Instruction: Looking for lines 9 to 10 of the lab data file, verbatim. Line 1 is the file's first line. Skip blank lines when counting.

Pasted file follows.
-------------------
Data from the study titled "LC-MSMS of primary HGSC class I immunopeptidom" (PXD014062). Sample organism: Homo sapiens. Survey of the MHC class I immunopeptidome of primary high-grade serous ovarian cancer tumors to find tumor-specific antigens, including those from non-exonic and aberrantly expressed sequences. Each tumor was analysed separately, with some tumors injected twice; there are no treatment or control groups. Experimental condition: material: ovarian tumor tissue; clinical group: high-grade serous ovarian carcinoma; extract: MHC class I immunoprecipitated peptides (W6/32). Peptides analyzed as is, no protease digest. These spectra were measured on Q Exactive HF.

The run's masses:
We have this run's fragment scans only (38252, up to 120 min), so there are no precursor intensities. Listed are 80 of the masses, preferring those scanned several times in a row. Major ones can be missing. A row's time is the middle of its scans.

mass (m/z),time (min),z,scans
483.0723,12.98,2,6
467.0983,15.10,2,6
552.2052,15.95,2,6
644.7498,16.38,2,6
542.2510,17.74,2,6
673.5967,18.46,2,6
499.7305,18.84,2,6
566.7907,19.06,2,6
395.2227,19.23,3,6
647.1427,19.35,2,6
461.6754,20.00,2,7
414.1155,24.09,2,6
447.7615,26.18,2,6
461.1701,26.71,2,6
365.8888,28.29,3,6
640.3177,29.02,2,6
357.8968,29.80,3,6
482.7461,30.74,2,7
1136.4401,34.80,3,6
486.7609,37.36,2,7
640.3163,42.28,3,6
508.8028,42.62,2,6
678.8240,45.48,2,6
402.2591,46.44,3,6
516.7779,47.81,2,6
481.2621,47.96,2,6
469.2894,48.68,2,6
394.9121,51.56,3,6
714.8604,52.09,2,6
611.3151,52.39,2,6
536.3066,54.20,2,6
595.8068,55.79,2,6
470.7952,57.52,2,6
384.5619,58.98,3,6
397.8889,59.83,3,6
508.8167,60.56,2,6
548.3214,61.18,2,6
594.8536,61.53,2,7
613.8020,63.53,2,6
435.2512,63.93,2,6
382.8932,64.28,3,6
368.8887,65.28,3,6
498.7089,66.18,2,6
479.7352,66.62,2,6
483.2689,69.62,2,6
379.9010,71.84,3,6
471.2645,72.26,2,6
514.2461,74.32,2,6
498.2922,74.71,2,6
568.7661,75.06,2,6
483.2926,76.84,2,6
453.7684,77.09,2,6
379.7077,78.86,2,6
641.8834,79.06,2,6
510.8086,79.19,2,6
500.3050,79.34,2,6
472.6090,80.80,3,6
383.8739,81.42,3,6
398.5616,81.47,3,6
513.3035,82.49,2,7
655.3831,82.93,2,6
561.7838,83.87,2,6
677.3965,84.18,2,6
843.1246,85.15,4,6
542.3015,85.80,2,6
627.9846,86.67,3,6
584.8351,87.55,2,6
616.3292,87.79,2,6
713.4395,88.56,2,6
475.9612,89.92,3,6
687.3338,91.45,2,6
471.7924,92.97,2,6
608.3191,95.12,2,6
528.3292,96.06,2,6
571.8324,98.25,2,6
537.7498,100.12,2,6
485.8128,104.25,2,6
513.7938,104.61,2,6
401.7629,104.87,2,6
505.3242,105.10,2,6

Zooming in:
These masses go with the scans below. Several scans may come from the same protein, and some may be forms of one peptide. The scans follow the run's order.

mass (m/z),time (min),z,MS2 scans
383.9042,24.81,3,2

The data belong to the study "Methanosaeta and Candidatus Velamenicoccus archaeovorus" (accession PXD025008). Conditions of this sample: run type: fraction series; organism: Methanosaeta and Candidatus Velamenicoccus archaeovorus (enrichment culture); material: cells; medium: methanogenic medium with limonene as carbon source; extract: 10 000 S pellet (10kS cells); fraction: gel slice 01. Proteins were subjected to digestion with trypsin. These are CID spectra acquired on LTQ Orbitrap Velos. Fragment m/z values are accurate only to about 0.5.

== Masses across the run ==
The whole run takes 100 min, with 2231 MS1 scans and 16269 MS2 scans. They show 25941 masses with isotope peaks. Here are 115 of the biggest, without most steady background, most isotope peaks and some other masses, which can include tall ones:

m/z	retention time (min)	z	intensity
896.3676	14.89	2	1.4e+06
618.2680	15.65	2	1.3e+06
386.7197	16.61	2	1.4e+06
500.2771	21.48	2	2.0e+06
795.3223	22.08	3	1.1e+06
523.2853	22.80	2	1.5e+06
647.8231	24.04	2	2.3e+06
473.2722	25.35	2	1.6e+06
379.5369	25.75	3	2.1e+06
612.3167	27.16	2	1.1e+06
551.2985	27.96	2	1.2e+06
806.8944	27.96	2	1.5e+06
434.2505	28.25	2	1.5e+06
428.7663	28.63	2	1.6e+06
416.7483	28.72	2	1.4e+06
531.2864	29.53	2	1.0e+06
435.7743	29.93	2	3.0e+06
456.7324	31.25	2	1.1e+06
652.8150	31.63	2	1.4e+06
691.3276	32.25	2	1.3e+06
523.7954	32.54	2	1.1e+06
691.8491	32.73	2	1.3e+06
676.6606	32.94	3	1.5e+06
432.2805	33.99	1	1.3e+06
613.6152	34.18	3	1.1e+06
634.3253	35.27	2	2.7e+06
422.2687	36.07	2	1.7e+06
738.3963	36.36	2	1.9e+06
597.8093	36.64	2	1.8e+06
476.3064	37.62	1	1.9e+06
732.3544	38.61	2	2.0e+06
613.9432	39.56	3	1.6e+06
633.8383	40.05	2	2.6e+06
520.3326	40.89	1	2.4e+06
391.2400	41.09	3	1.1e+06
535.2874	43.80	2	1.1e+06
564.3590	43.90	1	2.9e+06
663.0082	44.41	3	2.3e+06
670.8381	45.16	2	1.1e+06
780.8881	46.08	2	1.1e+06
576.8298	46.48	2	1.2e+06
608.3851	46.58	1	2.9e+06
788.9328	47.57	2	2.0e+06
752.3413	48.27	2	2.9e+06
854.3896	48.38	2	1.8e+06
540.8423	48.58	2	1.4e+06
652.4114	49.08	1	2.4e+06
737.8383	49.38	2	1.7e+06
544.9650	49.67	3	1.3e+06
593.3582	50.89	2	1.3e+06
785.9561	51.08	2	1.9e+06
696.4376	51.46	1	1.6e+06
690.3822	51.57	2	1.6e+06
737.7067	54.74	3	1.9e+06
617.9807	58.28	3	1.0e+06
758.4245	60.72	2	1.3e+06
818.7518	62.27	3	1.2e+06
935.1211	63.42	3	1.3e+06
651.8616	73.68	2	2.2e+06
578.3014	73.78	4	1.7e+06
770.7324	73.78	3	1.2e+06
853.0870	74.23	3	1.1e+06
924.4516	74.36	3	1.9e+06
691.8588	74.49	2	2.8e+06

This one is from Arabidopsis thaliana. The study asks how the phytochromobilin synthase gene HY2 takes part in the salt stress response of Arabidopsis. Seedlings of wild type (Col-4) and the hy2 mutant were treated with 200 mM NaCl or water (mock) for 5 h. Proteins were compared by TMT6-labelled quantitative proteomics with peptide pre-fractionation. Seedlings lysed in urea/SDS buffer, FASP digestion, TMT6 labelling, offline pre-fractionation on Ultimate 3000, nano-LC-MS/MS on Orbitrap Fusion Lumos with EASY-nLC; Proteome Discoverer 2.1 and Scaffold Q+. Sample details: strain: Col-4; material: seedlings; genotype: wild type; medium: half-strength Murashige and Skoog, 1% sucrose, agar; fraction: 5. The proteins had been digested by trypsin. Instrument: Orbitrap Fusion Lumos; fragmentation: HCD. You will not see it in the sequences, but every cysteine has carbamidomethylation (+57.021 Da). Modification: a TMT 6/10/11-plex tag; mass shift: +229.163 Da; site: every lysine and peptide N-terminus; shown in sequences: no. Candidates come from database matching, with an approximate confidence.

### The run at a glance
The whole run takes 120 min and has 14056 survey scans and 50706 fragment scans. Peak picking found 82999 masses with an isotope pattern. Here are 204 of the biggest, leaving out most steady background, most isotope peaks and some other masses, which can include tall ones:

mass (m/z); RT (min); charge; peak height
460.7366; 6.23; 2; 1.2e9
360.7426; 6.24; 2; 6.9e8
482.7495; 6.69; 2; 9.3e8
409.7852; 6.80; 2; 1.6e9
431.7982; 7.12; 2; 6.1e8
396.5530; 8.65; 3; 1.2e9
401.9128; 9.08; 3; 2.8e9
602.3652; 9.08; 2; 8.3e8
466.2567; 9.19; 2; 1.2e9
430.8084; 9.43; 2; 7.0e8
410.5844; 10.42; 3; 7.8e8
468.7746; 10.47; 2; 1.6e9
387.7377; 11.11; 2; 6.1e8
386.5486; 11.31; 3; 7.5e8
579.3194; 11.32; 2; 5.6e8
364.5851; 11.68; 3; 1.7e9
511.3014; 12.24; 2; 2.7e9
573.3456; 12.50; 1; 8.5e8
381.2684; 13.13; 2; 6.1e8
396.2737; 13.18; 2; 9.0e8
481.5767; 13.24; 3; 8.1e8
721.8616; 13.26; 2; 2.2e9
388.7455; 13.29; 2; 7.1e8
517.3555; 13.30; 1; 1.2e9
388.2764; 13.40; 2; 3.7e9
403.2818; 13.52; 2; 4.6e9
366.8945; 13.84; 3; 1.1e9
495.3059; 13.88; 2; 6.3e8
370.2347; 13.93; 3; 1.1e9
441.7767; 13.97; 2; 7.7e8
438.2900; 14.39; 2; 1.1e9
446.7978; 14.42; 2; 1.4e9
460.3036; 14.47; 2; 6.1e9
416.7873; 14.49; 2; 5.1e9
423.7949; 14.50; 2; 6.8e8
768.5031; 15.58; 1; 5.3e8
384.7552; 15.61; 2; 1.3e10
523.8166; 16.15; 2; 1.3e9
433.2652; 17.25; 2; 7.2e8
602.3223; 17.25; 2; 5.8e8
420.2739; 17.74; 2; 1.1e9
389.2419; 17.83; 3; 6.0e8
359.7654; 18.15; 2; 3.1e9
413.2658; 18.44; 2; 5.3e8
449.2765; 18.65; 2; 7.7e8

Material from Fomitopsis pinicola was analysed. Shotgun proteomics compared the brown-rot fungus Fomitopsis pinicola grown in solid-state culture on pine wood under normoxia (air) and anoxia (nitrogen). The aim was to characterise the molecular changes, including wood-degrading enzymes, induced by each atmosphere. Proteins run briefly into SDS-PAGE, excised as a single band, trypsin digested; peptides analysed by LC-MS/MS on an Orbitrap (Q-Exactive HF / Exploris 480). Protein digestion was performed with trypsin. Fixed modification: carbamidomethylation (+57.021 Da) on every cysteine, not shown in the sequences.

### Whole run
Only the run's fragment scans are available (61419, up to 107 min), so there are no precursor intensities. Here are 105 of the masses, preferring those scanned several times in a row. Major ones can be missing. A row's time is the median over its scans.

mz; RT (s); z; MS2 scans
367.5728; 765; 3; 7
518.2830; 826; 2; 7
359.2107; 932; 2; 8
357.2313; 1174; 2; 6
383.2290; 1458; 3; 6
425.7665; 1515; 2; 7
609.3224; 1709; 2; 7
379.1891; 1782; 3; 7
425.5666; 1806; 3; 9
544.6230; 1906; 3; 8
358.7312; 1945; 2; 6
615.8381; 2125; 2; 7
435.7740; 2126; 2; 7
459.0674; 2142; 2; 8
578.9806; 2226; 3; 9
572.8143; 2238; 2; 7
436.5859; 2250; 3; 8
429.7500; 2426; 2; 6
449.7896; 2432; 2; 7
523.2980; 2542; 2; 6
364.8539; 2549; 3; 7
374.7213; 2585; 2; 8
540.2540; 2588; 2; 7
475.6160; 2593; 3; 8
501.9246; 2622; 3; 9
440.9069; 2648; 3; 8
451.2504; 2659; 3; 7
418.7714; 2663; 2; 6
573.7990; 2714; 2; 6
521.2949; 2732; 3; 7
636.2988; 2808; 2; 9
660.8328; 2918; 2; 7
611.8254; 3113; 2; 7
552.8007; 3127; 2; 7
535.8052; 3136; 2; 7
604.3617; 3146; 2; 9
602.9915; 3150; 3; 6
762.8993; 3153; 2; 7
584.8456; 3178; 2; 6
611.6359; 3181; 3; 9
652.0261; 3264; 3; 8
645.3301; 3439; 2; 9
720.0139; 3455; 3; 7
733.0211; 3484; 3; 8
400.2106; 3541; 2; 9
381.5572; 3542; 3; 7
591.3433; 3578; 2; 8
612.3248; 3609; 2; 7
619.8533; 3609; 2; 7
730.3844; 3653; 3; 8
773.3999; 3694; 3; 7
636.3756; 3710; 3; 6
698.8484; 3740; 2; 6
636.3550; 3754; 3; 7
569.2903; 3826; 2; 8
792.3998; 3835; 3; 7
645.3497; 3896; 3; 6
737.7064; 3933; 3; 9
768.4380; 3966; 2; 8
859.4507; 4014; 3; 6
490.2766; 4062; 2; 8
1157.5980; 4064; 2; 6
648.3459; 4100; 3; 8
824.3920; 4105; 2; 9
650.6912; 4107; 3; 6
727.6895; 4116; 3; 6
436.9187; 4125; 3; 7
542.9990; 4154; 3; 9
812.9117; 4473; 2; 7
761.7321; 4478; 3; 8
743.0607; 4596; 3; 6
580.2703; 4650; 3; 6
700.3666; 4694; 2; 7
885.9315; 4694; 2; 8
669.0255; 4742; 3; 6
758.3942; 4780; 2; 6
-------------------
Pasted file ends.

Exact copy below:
542.2510,17.74,2,6
673.5967,18.46,2,6